The object was therefore to improve the mechanical value (product of modulus at 300% elongation and elongation at break) and the abrasion resistance (DIN abrasion) of microgel-containing rubber vulcanisates without impairing the difference in rebound resilience at 70° C. and 23° C.
It has now been found that the above-mentioned aims are achieved by adding isocyanatosilanes to microgel-containing rubber mixtures.
The invention therefore relates to rubber mixtures containing at least one double bond-containing rubber (A), at least one microgel (B) and at least one isocyanatosilane (C), wherein the double bond-containing rubber (A) content is 100 parts by weight, the rubber gel (B) content is 1 to 150 parts by weight, preferably 10 to 20 parts by weight, and the isocyanatosilane (C) content is 0.2 to 20 parts by weight, preferably 1 to 10 parts by weight, and further rubber auxiliary agents and fillers.
Double bond-containing rubber (A) includes rubbers which are designated R-rubbers in accordance with DIN/ISO 1629. These rubbers have a double bond in the main chain. They include for example:
Double bond-containing rubbers should, however, also be understood to mean rubbers which are M-rubbers in accordance with DIN/ISO 1629 and, in addition to the saturated main chain, exhibit double bonds in side chains. These include, for example, EPDM.
NR, BR, SBR, SNBR, IIR and EPDM are preferably used.
Crosslinked rubber particles (B), also called rubber gels or microgels, are described, for example, in U.S. Ser. No. 5,124,408, U.S. Ser. No. 5,395,891, DE-A 19 726 729 and in the German patent application 19 701 487.9. Rubbers gels with functional groups with acidic hydrogen which react with alkoxysilanes or with isocyanates are preferred. Preferred functional groups are hydroxyl groups, carboxyl groups, amino groups or amido groups.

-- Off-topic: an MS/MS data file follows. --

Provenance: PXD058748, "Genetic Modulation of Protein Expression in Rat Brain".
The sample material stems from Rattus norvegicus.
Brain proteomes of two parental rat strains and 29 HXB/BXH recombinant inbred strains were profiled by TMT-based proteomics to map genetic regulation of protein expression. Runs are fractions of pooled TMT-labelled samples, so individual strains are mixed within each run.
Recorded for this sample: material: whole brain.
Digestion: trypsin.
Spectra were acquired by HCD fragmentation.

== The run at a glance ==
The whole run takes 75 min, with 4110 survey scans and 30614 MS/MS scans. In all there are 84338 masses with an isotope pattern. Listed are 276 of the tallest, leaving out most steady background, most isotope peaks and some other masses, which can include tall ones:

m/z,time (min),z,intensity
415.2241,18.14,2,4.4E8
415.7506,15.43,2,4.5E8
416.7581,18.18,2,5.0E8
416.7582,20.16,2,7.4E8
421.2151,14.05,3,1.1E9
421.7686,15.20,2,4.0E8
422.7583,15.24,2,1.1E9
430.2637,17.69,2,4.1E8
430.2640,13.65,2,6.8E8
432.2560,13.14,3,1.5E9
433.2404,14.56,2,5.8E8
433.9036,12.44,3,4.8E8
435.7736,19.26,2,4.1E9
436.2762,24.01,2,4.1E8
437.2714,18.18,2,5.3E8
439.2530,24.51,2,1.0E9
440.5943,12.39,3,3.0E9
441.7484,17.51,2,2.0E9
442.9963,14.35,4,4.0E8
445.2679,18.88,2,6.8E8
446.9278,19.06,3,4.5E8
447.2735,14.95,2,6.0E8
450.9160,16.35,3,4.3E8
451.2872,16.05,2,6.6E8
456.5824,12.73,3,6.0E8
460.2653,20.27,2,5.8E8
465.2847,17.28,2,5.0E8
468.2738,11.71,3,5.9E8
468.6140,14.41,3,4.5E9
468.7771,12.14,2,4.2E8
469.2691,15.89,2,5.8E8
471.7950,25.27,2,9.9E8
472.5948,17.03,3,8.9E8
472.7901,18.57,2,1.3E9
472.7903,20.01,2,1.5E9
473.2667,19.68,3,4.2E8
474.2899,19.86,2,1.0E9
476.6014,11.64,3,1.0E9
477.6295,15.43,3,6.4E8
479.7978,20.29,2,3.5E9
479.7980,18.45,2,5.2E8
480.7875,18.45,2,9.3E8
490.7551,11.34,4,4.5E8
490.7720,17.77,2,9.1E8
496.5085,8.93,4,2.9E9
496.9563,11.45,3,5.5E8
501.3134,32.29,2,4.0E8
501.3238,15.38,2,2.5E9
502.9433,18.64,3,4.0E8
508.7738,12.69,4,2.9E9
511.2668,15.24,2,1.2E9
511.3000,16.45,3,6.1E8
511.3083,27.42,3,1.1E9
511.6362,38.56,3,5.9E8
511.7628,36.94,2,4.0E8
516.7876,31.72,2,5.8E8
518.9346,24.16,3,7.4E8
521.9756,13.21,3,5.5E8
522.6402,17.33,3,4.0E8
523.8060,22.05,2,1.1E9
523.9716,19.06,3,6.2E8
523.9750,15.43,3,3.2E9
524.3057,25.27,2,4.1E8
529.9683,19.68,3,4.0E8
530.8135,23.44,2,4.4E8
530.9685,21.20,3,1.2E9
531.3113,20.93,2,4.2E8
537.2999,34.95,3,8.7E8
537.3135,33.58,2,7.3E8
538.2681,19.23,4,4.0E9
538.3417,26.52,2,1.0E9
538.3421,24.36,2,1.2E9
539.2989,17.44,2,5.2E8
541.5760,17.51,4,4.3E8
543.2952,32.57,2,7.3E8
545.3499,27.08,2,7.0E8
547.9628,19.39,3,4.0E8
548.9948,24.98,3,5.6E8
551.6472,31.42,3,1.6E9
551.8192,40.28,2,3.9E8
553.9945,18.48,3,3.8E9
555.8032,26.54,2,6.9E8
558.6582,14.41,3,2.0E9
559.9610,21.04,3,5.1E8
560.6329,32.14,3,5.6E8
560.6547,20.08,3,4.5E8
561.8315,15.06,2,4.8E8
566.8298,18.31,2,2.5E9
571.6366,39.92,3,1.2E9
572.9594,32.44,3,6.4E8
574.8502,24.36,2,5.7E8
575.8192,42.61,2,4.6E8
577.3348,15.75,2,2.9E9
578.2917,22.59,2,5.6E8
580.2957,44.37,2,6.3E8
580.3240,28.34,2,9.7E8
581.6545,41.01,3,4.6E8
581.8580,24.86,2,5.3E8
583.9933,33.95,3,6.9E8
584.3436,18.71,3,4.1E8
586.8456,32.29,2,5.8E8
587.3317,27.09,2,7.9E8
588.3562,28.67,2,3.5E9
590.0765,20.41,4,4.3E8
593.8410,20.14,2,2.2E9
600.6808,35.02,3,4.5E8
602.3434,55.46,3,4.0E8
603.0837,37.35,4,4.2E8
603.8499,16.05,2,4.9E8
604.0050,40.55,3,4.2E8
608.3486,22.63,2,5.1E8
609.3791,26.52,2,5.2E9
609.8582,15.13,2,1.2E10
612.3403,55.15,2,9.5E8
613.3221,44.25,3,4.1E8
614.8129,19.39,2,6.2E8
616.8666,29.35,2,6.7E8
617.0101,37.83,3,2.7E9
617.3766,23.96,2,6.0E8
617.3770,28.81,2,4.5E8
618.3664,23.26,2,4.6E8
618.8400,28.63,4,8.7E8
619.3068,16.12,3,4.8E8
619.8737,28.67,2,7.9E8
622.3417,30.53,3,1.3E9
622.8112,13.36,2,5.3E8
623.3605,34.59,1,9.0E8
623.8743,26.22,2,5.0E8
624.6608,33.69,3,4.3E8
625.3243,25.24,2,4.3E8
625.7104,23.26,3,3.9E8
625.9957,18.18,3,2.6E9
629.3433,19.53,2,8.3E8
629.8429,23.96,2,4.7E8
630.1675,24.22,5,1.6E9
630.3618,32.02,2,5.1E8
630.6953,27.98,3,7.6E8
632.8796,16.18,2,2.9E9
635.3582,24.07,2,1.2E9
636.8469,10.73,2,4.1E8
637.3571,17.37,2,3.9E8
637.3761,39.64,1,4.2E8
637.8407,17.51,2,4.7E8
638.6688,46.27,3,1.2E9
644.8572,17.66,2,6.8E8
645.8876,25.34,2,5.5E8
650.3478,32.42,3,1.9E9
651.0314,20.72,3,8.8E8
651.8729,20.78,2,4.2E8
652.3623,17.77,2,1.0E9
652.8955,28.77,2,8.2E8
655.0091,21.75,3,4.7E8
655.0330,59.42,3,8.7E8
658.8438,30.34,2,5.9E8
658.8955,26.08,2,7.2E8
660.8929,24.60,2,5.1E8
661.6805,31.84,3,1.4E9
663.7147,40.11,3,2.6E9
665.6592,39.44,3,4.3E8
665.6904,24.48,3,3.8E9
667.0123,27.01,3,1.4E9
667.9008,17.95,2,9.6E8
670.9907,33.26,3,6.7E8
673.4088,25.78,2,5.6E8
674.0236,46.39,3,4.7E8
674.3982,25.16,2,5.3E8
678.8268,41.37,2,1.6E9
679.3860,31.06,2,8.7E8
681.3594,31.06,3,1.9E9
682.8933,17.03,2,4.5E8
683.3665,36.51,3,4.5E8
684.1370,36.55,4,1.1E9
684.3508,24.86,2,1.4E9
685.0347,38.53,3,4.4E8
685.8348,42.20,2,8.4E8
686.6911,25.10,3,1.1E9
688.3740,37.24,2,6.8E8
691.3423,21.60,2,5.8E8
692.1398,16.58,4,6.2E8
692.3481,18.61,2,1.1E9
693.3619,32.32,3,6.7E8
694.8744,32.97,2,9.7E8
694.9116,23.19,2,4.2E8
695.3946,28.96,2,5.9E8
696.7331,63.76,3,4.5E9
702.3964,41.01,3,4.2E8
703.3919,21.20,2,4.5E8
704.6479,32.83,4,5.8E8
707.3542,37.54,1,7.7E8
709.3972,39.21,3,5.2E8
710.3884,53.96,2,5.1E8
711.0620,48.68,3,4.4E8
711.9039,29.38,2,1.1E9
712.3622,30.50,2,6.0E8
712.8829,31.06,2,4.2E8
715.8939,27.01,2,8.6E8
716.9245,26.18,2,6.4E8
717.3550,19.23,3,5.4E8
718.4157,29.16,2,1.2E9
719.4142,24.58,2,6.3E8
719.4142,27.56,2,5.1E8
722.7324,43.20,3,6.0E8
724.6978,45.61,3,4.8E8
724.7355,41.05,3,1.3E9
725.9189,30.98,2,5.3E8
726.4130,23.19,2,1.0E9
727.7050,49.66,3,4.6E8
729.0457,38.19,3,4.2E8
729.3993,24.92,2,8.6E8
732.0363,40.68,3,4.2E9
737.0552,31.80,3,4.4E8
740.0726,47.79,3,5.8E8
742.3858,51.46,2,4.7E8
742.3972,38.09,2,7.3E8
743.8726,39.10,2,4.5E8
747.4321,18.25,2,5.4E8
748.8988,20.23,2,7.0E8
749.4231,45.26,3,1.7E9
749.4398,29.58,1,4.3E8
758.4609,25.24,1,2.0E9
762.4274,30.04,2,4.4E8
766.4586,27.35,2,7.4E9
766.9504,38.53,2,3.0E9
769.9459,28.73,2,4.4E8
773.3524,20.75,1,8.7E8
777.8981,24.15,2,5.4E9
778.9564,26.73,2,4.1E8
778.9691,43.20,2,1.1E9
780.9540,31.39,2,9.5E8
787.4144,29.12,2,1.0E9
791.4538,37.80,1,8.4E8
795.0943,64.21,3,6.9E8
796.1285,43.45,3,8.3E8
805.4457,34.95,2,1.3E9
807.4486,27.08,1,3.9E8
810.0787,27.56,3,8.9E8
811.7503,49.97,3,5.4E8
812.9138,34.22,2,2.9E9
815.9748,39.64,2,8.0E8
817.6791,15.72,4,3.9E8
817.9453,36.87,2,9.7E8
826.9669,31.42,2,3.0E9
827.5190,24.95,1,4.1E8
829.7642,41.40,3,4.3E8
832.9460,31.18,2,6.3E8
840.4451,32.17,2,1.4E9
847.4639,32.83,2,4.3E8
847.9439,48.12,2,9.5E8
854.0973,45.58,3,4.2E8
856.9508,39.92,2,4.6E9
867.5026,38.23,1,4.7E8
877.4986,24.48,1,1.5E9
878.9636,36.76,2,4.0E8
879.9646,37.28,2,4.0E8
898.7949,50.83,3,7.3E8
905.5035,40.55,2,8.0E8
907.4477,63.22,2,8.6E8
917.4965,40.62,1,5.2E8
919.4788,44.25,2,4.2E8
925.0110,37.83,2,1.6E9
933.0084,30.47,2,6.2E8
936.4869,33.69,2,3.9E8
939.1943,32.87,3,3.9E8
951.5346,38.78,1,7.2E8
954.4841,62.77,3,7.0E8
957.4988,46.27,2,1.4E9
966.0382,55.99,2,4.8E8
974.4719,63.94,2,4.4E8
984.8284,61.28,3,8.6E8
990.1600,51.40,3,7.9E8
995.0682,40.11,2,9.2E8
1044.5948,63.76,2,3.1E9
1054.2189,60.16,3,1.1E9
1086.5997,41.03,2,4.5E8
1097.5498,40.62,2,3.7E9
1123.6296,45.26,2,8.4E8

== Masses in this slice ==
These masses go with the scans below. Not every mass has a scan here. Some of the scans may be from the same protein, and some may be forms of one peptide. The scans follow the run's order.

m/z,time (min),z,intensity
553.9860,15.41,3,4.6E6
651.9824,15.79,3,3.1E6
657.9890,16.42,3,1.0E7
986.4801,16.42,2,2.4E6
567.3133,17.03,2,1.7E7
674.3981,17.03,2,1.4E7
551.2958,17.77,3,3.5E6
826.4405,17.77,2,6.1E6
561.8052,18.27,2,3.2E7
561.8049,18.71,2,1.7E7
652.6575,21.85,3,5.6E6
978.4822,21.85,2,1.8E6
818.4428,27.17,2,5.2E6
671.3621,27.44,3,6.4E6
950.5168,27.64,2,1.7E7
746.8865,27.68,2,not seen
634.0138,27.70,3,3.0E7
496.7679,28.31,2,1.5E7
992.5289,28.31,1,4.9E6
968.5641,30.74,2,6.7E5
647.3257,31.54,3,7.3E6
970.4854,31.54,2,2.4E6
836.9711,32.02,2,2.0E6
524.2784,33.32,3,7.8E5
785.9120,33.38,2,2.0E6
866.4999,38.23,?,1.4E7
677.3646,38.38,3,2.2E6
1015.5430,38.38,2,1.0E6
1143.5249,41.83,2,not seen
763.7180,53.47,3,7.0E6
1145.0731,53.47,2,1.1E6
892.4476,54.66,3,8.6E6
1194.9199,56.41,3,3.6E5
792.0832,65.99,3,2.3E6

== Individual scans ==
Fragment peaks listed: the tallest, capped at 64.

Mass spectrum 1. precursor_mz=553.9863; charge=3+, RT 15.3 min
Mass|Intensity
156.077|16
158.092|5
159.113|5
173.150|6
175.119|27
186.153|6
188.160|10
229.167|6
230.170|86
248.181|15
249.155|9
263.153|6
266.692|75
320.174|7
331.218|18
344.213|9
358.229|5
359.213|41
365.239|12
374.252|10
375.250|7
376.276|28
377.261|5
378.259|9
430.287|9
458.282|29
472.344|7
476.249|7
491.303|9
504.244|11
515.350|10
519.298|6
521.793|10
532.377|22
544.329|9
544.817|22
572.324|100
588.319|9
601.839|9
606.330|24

BR—, NR—, NBR—, CR— and/or SBR-gels, which are optionally equipped with groups located on the surface of the gels and which are capable of reacting with the isocyanatosilanes, in particular, may be used. Such groups are, for example, the above-mentioned functional groups.
A rubber gel which is hydroxyl-modified may be used particularly advantageously, the acrylates and methacrylates of hydroxyethanol, hydroxypropanol and hydroxybutanol being used for the hydroxyl modification. The quantity of hydroxylation agent is 0.1 to 50 phr based on the unmodified rubber gel. 0.5 to 20 phr are particularly preferred. Hydroxybutylacrylate in quantities of 0.5 to 20 phr is preferably used for the hydroxyl modification.
The microgels have particle diameters of 5 to 1,000 nm, preferably 20 to 600 nm (DVN value to DIN 53206). The diameters d10, d50 and d80 denote characteristic diameters in which 10, 50 and 80 percent by weight of the respective sample have a diameter which is smaller than the corresponding characteristic diameter.
The particles diameters are determined by ultracentrifugation.
Owing to their crosslinking, the rubber gels are insoluble and can be swollen in suitable swelling agents such as toluene. The gel content of the rubber gels is≧80 wt. %
The swelling indices of the microgels (SI) in toluene are 1 to 50, preferably 1 to 20.
Gel content and swelling index (SI) of the rubber gels are determined by extracting the sample with toluene at ambient temperature. The gel content indicates the percentage by weight of the content which is deposited and can be separated in toluene with centrifugation at 20,000 rpm.
The swelling index is calculated from the weight of the solvent-containing gel (after centrifugation at 20,000 rpm) and the weight of the dry gel:
250 mg of gel are allowed to swell in 25 ml of toluene for 24 hours with shaking in order to determine the gel content and swelling index. The gel is centrifuged off and weighed and subsequently dried at 70° C. to constant weight and weighed again.
The glass transition temperature (Tg) of the rubber gels is between −70° C. and +10° C. It is determined by DSC (Differential Scanning Calorimetry) (for example Pyris DSC-7 calorimeter produced by Perkin-Elmer). 11.6+0.3 mg of substance in normal capsules are used to determine Tg. Two heating operations of −100° C. to +150° C. in each case are carried out at a heating rate of 20 K/min and a cooling rate of 320 K/min while purging with nitrogen. The glass transition temperatures are determined during the second DSC heating operation.
The isocyanatosilanes (C) have the following basic structure:
R1, R2 and R3 which may be the same or different represent alkoxy groups with 1 to 12 carbon atoms, preferably 1 to 8 carbon atoms and
Q represents a spacer group with structural elements based on aliphatic, heteroaliphatic, aromatic and heteroaromatic carbon chains.
R1, R2 and R3 preferably represent methoxy, ethoxy, propoxy and butoxy groups and
Q preferably represents methyl, ethyl, propyl, butyl, pentyl and hexyl groups.